News

24 Jun 2021

Expanding the COG-UK research portfolio to increase impact from genome data

COG-UK consortium members have made major contributions to the pandemic response through the generation of SARS-CoV-2 genomes, the development of sequencing methods and tools that interpret the genomes, data linkage and analysis. But there is a wealth of research and development still to do before the benefits from these data are fully realised. Here, we describe a new initiative that begins to address this need.

COG-UK is enhancing its research portfolio by awarding up to £40,000 to 12 of its consortium partners. This funding comes from the original award that created COG-UK on 1st April 2020, and is now available because of cost-savings made through improvements in logistics and sequencing methods pioneered by consortium members during the pandemic. The 12 institutions include 10 universities across the UK and two Public Health Agencies. Research is focused on variants, data linkage and quality, and planning for future pandemics.

The emergence of SARS-CoV-2 variants with the potential to transmit more readily and/or circumvent immunity represents a substantial challenge to on-going pandemic control efforts. Five complementary projects focus on this area. The MRC-University of Glasgow Centre for Virus Research aims to conduct an observational study to monitor vaccine response in the Scottish population following exposure to SARS-CoV-2 variants. Northumbria University will develop new computational methods for Variant of Concern detection and Variant of Interest classification. University College London will use a genomic approach to identify potential reservoirs for the emergence of SARS-CoV-2 variants of concern. The University of Sheffield will examine the impact of SARS-CoV-2 mutations on recognition by a specific type of immune cell (T-cells). Queen’s University Belfast will focus on SARS-CoV-2 genomic variation within individuals, whether owing to mutations within a single infecting viral lineage or co-infection with multiple lineages. The potential implications of variants for vaccine evasion and any evidence of intra-host evolution will be examined.

SARS-CoV-2 genomic surveillance depends on high-quality sequence data that has been through stringent quality control (QC) steps. This is relatively straightforward to achieve in established sequencing laboratories. But in laboratories just beginning SARS-CoV-2 genome sequencing, tools to support QC could have considerable utility. This is recognised in a project from the Quadram Institute, which will develop an online resource for SARS-CoV-2 genome QC, improving data quality over and above standard QC processes. The tool can be repurposed for other pathogens, which is a great future benefit.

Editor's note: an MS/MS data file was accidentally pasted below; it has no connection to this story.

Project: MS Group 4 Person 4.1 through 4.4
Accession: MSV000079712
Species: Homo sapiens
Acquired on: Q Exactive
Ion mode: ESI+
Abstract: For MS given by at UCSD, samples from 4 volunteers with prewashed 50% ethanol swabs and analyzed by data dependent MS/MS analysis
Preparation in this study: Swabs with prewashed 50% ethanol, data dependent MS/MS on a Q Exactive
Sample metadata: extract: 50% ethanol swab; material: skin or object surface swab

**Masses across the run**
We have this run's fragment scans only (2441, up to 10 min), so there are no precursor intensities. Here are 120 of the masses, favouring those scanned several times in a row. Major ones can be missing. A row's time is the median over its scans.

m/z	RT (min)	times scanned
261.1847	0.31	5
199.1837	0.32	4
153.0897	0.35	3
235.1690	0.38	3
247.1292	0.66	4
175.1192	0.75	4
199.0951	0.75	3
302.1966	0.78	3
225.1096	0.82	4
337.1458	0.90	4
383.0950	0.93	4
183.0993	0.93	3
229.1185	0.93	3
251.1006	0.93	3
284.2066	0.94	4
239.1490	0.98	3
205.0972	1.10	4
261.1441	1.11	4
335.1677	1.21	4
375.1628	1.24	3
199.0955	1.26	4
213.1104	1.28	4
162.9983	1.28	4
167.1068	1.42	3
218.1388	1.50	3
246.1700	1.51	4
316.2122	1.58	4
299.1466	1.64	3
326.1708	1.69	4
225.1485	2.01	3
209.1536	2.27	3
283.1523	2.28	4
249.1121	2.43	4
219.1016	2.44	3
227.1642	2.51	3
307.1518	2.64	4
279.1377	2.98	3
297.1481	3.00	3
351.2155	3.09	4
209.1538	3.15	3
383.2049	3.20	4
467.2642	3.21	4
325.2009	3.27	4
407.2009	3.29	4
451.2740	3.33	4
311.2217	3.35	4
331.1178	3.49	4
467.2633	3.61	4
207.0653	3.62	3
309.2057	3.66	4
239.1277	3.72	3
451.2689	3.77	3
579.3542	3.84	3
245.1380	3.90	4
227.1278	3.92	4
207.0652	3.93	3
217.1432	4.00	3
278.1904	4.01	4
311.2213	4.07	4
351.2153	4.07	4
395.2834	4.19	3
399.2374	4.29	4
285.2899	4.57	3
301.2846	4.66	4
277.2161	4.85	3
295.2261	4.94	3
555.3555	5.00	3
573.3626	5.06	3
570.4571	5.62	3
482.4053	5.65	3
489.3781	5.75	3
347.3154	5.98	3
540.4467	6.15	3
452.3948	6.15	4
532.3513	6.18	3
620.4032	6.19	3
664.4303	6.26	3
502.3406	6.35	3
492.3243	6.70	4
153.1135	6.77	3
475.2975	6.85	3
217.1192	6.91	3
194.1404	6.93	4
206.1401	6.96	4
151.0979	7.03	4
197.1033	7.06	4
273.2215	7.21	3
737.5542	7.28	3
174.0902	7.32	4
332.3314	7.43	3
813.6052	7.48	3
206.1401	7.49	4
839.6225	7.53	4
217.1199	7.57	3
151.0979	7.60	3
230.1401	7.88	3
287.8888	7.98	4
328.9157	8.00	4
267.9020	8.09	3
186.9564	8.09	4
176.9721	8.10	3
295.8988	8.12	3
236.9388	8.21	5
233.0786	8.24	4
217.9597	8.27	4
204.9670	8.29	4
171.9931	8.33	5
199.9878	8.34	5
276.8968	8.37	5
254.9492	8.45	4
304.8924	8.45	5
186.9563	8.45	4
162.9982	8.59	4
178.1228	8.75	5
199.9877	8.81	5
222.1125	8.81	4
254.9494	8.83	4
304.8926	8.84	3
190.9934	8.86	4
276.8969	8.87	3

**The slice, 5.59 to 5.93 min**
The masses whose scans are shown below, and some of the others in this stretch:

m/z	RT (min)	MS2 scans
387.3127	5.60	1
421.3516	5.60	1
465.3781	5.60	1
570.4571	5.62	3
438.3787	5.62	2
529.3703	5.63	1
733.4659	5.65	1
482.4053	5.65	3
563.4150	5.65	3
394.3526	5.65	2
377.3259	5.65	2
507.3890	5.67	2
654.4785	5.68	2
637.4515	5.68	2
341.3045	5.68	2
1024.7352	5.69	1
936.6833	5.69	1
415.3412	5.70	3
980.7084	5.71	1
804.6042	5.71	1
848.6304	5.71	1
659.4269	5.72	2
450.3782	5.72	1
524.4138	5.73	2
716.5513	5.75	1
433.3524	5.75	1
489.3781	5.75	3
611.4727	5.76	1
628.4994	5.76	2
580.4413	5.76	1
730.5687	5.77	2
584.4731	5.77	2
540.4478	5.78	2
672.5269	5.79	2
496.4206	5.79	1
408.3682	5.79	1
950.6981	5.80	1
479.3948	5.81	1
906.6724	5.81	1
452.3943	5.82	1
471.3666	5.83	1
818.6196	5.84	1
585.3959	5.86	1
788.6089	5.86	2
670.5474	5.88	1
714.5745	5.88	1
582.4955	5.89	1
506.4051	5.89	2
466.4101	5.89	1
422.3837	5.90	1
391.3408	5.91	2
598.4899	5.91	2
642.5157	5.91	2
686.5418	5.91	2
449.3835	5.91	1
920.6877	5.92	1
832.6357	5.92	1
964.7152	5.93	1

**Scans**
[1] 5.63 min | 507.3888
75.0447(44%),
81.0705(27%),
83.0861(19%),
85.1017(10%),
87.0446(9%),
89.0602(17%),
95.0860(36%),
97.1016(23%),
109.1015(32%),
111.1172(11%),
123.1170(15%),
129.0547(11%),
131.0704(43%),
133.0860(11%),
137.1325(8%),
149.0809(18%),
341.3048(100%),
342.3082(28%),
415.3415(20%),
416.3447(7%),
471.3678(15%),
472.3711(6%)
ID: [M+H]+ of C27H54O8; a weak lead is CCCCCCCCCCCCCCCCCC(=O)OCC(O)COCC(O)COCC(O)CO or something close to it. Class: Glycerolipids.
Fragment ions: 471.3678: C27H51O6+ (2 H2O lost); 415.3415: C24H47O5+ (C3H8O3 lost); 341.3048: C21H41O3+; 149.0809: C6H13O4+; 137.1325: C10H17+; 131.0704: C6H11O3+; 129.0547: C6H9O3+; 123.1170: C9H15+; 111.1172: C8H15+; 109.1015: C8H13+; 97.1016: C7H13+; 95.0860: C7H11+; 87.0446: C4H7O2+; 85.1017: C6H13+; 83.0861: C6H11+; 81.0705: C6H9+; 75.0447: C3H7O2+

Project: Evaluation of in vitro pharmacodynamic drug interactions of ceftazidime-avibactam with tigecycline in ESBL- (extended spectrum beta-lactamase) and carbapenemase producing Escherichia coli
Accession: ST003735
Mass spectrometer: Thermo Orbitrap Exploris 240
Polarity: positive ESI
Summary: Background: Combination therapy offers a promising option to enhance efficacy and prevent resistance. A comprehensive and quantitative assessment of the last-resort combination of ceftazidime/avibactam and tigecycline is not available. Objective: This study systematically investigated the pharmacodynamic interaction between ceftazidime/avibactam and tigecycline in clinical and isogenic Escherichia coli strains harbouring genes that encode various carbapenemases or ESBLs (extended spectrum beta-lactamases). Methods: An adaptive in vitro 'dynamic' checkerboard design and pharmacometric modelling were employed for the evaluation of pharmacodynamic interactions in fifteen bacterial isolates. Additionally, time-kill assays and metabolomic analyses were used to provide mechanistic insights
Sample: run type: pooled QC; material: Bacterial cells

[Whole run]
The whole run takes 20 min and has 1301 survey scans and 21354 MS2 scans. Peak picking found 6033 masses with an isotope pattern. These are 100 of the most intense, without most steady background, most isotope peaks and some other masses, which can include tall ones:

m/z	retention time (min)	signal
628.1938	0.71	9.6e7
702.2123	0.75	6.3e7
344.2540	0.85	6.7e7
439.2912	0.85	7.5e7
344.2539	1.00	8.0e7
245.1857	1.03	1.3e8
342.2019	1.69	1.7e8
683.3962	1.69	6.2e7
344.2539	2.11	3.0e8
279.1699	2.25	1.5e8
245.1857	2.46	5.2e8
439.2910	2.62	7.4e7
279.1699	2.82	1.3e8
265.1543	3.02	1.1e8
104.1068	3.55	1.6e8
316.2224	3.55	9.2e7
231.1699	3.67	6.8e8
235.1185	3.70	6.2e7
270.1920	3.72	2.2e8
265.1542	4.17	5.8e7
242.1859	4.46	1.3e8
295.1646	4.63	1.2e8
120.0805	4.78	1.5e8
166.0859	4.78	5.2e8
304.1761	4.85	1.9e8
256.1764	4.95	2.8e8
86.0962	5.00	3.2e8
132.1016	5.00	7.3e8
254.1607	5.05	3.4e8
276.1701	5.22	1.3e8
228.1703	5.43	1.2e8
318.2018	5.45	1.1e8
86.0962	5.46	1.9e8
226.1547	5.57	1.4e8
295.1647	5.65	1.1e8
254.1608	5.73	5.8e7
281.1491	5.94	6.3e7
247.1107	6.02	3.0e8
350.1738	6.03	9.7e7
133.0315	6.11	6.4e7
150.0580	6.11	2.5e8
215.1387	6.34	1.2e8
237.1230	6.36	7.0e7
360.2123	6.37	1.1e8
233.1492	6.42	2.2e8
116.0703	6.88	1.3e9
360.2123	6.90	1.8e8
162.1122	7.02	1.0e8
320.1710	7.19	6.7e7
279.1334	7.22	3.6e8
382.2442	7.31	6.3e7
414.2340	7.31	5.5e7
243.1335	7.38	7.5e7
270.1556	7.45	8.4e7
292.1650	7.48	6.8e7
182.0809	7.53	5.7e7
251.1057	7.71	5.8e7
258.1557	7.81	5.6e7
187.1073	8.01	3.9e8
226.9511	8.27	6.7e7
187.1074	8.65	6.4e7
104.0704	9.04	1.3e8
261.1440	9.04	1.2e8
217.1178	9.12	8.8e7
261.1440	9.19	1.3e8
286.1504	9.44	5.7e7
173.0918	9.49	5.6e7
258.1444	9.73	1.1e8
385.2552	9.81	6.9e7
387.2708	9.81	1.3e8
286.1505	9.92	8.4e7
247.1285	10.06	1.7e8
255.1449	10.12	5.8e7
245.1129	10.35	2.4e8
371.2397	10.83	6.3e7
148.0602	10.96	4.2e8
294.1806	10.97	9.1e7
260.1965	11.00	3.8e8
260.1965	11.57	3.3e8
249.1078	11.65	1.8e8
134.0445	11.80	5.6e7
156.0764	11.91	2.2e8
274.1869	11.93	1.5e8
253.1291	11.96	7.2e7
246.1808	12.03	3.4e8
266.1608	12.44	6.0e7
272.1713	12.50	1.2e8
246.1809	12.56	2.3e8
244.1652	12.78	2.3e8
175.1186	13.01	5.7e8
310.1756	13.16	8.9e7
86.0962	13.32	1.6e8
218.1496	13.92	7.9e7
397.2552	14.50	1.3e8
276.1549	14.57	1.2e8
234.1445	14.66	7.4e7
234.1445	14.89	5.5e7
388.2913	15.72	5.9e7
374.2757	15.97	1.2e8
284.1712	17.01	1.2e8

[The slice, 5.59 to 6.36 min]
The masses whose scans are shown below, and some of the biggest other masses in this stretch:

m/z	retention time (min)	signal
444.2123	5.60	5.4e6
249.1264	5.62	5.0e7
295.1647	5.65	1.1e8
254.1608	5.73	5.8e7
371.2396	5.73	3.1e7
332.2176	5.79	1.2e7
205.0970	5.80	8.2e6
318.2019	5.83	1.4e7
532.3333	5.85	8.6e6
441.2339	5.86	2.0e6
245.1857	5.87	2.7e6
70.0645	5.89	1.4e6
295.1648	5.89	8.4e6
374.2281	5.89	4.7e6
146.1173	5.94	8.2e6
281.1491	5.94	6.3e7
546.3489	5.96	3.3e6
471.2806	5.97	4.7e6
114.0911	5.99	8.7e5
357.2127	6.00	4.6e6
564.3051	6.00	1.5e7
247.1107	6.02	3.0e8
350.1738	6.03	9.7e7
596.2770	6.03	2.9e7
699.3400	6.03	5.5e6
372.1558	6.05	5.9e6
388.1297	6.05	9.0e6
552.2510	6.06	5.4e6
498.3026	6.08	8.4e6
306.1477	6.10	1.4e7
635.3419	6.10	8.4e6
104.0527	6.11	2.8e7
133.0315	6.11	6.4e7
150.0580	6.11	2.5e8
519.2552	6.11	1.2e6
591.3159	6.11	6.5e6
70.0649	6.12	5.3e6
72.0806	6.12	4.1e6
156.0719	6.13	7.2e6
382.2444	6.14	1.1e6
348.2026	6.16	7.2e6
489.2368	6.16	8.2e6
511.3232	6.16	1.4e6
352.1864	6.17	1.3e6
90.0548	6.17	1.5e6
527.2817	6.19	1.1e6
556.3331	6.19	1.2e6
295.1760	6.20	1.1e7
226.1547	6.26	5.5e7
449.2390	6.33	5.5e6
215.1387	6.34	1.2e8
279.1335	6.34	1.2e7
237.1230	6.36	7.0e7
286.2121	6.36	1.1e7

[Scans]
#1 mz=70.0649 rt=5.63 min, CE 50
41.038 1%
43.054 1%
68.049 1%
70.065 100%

Several projects will improve linkage and integration of genomes with metadata to enhance the pandemic response. Public Health Scotland aims to further improve data linkage and data flows, and Northern Ireland will further improve the integration of genomes and contract tracing data for outbreak control. The University of Liverpool aims to link data from COG-UK and Cheshire and Merseyside’s Combined Intelligence for Public Health Action (CIPHA) dashboard. The University of Exeter plans to implement models to infer transmission directionality during hospital-associated infection.

Several projects will link complex datasets with a view to therapeutics for SARS-CoV-2 or the next pandemic. The University of Cambridge will link SARS-CoV-2 sequence data with human genomes generated by our collaborators, GenOMICC. This could shed new insights on the basis of disease and how to treat it. A project from the University of Oxford recognises the need to move from pandemic response to pandemic preparedness through the integration of diagnostics, rapid genotyping and whole genome sequencing of SARS-CoV-2 and other respiratory pathogens.

This broad range of applied research will help COG-UK’s genome data yield even greater benefits to the COVID-19 response in the UK and beyond.

 

Illustration by Alex Cagan

 

COVID-19 Genomics UK (COG-UK)

The current COVID-19 pandemic, caused by SARS-CoV-2, represents a major threat to health. The COVID-19 Genomics UK (COG-UK) consortium has been created to deliver large-scale and rapid whole-genome virus sequencing to local NHS centres and the UK government.

Led by Professor Sharon Peacock of the University of Cambridge, COG-UK is made up of an innovative partnership of NHS organisations, the four Public Health Agencies of the UK, the Wellcome Sanger Institute and academic partners providing sequencing and analysis capacity. A full list of collaborators can be found here. Professor Peacock is also on a part-time secondment to PHE as Director of Science, where she focuses on the development of pathogen sequencing through COG-UK.

COG-UK was established in April 2020 supported by £20 million funding from the COVID-19 rapid-research-response “fighting fund” from Her Majesty’s Treasury (established by Professor Chris Whitty and Sir Patrick Vallance), and administered by the National Institute for Health Research (NIHR), UK Research and Innovation (UKRI), and the Wellcome Sanger Institute. The consortium was also backed by the Department of Health and Social Care’s Testing Innovation Fund on 16 November 2020 to facilitate the genome sequencing capacity needed to meet the increasing number of COVID-19 cases in the UK over the winter period.